Thursday, 19 April 2012

Growing Up

My six year old has, in no uncertain terms, asserted that she now doesn't like kisses. Maybe it's been happening gradually over time but it feels like turning six did this to her. Kiss her, however lightly, and she wipes it off with the back of her hand or worse still her sleeve. Like I'm some kind of aged lipstick covered relative.

I have tried explaining that I won't rush at her with a slobbery mouth. I've tried getting Phoebe to chase her around the kitchen. But to no avail. She no longer wishes to be kissed.

Thinking about this makes me want to cry. And when I think of the phase she went through when everything had to be kissed better I feel so stupid. I know there were times when I sighed when she screamed at the slightest injury and offered her injured bit to be kissed. Why oh why did I moan?

Ridiculous isn't it? Growing up is a good thing. Honestly it is.

Of course I still have my Phoebe who loves kissing me all the time full on the mouth. But she's bound to change. Maybe I have only two more years of being able to kiss my children without complaint. It doesn't bear thinking about.

Thank goodness Tilly has confirmed that she still likes hugs. She quite often throws herself at me for a hug straight after dinner when I'm trying to drink a cup of tea and up until recently I haven't always been welcoming. I sometimes favour personal space over minor burns.

But this is a message to all mums and dads with children younger than mine. I urge you. Put the tea down. And kiss it all better. While you are still allowed.

Saturday, 14 April 2012

Norton Farmers Market

Oh my word it was cold today. I couldn't feel my toes. I sent Paul to the car to find warmer clothes for me and he came back with:

a) a hat - the dubious green one that makes me look like a convict but at least it kept my ears warm, and
b) one fingerless glove with an unravelled thumb.

I donned the cold weather equipment and put a Folkmanis Kangaroo puppet on my other hand. I tried the lion but it didn't offer as much warmth.

It is a lovely market but was a slow day today. Maybe because of the cold. I did seem to sell several copies of bilingual books. Maybe the cold weather had everyone dreaming of Spain and the South of France.

The girls had fun with Paul and everything was weirdly relaxed. They went to Graves Park, spent quite a long time playing in the cafe to keep warm, and generally larked about. The larking did end up with Tilly getting her hair caught in my gazebo zip (which I wouldn't have thought possible) but even that was more comical than painful. I gave them both £2 to spend at one point and they came back with a jar of sweets to share between them (what, cooperation?) and a plant for me. I'm not sure quite what was going on.

After a large pasta bolognese, rhubarb crumble (with Rhubarb from the market of course) and two cups of tea I've finally thawed out. I'm doing Totley farmer's market tomorrow and I'll be taking ski clothing.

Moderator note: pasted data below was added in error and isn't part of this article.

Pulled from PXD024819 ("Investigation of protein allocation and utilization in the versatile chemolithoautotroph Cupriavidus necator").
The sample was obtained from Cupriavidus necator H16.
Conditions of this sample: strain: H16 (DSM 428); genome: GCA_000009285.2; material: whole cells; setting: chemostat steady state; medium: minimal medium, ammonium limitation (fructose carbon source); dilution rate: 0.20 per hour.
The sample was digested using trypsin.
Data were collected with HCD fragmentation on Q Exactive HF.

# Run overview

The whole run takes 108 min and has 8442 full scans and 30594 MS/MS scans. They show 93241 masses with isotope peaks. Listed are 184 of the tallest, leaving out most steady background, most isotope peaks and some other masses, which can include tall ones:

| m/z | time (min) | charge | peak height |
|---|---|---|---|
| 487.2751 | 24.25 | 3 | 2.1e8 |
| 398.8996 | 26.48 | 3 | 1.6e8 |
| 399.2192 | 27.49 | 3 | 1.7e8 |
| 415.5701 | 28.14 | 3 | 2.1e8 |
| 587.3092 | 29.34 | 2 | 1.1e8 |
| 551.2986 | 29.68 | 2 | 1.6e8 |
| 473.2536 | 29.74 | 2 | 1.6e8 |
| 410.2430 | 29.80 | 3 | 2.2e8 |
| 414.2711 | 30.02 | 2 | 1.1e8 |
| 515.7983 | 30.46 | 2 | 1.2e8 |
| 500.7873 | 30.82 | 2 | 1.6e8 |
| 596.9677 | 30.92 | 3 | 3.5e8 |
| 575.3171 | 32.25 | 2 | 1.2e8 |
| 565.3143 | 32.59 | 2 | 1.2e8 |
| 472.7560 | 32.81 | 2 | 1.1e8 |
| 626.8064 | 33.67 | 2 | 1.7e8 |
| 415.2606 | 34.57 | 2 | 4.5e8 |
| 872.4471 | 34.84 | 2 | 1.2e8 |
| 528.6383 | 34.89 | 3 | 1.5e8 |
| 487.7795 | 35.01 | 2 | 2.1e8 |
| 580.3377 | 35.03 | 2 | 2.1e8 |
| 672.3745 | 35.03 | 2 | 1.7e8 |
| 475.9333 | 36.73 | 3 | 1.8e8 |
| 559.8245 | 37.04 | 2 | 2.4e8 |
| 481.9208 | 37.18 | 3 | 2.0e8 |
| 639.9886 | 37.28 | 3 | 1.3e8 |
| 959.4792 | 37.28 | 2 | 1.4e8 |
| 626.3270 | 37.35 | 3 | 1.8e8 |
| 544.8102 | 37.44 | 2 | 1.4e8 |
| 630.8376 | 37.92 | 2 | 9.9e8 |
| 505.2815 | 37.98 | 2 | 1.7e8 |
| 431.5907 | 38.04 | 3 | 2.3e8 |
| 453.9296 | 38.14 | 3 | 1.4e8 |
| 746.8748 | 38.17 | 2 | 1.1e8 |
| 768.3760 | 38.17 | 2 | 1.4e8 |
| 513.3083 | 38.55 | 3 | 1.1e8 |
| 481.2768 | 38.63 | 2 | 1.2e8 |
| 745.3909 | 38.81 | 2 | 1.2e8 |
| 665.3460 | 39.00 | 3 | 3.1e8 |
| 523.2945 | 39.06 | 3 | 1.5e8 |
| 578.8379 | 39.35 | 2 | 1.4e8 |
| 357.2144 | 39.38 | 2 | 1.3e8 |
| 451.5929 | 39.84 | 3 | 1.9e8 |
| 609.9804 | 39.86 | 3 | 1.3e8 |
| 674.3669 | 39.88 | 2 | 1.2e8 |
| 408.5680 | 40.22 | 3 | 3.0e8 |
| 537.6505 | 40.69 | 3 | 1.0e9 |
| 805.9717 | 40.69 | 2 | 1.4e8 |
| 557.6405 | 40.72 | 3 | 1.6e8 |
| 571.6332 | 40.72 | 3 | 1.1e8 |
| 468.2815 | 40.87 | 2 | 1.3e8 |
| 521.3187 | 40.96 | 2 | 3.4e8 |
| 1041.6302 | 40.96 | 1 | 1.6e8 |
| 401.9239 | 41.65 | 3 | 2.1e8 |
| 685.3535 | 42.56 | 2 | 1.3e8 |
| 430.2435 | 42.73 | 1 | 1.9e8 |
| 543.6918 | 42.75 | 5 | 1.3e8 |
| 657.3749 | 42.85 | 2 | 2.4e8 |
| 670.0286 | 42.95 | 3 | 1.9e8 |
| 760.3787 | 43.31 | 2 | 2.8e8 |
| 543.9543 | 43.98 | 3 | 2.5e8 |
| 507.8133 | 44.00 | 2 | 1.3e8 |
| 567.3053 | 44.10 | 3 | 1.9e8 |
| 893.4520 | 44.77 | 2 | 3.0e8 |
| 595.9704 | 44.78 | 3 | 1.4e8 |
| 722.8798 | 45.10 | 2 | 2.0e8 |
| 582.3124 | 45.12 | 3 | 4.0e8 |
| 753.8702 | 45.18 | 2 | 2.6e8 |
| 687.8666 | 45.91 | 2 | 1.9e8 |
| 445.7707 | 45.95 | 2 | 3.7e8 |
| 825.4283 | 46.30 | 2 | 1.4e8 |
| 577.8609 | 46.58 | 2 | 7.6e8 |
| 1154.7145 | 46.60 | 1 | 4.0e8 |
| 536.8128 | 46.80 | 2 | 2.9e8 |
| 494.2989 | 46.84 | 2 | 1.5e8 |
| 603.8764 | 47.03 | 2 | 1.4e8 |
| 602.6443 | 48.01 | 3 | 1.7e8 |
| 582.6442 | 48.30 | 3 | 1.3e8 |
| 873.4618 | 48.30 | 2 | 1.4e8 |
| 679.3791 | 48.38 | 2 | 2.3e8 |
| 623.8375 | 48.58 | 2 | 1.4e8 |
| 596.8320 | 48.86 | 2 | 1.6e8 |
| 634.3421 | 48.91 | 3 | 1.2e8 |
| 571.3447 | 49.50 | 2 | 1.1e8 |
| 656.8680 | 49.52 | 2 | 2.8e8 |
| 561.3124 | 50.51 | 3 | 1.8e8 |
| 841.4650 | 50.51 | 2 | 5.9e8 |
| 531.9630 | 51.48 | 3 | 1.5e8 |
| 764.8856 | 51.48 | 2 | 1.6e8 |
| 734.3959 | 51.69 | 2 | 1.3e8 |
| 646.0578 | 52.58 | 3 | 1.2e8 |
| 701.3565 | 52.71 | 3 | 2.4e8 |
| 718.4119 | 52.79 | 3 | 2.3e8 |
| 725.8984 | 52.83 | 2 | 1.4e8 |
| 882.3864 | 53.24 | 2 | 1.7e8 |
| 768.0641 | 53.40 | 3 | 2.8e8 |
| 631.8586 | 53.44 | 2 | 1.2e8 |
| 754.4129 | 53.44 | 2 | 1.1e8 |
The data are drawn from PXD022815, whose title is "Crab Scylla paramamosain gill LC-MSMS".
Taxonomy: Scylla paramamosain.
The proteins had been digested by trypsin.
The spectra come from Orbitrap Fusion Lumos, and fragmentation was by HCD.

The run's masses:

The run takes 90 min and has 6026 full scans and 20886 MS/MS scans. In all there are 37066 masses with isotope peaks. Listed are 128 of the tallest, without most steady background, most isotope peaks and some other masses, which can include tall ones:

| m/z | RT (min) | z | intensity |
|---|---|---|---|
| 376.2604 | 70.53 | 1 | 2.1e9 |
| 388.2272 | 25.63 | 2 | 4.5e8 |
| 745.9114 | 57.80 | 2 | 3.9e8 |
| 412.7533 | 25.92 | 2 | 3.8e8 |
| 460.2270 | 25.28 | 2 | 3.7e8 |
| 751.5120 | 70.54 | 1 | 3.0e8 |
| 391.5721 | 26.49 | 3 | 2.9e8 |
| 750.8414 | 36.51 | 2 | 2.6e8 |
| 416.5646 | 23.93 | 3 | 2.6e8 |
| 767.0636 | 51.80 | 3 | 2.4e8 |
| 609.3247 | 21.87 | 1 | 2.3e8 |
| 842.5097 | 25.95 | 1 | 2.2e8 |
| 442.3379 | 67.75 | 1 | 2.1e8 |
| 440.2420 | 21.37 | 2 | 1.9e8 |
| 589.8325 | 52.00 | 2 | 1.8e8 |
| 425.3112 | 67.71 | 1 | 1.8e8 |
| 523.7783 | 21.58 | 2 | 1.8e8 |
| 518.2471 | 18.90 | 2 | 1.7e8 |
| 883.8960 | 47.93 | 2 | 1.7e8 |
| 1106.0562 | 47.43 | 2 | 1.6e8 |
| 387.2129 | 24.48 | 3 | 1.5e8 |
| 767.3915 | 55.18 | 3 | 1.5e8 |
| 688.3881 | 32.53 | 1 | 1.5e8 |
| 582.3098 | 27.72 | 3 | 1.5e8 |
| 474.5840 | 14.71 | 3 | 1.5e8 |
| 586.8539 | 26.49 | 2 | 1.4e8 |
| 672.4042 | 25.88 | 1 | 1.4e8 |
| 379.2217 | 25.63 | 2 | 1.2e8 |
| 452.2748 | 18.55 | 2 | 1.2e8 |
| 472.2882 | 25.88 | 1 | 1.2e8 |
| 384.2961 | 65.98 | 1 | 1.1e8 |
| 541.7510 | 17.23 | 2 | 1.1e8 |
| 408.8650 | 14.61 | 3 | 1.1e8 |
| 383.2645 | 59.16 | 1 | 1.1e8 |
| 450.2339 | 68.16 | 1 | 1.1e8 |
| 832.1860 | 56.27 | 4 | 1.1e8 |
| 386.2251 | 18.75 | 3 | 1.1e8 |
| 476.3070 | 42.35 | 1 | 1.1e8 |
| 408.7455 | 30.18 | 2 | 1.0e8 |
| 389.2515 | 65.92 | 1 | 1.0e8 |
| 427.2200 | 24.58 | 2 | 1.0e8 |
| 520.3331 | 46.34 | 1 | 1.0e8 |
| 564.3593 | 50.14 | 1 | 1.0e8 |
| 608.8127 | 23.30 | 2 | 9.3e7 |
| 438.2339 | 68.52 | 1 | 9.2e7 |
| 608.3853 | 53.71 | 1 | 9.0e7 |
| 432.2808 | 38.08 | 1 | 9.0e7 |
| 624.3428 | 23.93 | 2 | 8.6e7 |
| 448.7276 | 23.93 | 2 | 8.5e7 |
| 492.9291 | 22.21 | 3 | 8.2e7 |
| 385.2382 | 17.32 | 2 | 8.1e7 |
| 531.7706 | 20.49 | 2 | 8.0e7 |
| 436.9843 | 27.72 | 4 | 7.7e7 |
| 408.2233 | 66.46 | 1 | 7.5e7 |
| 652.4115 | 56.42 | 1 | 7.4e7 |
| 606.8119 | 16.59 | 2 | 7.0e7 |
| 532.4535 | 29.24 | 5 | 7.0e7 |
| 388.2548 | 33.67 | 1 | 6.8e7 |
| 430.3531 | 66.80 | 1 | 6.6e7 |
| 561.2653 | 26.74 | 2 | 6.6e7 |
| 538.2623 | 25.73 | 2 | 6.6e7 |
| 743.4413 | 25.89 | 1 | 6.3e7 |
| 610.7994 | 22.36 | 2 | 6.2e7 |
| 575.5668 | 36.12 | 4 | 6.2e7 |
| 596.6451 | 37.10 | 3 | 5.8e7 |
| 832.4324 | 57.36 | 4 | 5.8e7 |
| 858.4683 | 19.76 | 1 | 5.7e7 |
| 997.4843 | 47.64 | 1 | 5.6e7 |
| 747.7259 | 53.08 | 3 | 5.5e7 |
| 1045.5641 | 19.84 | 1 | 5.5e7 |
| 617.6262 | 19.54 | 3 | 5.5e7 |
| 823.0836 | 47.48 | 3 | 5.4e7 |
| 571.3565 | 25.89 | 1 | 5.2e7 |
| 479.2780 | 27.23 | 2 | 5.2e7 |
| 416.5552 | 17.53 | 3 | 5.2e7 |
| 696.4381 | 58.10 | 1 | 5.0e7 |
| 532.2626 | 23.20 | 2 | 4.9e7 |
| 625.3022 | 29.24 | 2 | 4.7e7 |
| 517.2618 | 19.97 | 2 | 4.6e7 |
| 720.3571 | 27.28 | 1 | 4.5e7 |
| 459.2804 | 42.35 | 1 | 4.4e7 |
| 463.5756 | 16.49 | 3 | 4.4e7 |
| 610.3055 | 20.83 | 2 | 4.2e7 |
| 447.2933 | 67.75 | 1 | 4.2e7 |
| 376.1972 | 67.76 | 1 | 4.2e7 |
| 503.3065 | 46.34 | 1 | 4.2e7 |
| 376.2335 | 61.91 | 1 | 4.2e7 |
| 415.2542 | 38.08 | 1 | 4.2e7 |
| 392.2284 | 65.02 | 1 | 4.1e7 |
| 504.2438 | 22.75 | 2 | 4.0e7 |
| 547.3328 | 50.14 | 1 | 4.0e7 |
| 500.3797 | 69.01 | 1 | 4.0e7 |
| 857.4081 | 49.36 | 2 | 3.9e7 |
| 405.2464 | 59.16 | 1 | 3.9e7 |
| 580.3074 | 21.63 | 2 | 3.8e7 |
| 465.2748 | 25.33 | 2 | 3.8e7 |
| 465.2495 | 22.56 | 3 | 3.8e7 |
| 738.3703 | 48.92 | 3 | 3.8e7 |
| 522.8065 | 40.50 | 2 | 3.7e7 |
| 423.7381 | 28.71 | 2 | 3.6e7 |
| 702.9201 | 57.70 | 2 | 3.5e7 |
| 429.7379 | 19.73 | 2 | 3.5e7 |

Thursday, 12 April 2012

Birthday Girl

I thought it might be helpful for some future party planning parents if I blogged Tilly's 6th party. She's a bit into science (and maths, and well pretty much everything that's a bit hard for me to understand) so was very happy with the idea of a science party. I looked into getting a professional party company to do it but the price was somewhat prohibitive. Paul and I are muchmore reasonable.

I should also say we had lots of help. One friend is an artist and painted a sign for Tilly to go outside the cafe. Some of my lovely mum friends stayed to help out with the activities and the kids and my best friend made a fabulous cake. Plus the venue belonged to my lovely friend and she even arranged a photographer who took photos throughout the whole party. It truly was a collaborative and smiley event.

We themed the party loosely around the senses and Paul drew a representation of each on a large piece of paper. I made some less convincing pictures of each activity and throughout the party the girls attached the pictures to the sense they thought they used most. I particularly loved the fact that they put their hands up. I don't offer command such respect.

As everyone arrived we started by doing scratch space decorations, and colouring in spinners. We then tried to spin them for the longest time as we counted together.

In the other room we'd laid out bubble wrap and got the kids to try and cross it without popping any bubbles, then by popping as many as possible. After that we let them loose popping mad, including a game of musical popping bumps. The satisfaction of popping bubbles needed to be enough to cover up the fact that I forgot to choose a winner. They didn't seem to mind.

Then we got into two teams and tried to make the tallest tower out of cocktail sticks and marshmallows and then cheesy puffs. I noticed Tilly chose to be in Paul's team which was very sensible if she had any hope of building anything. His were marginally better than mine but they were both essentially hopeless - but lots of fun. They liked messing about with them making kebabs and eating a few afterwards. Again I said they could eat two, and that's how many they ate. I'm either terrifying or the girls were just extremely well behaved.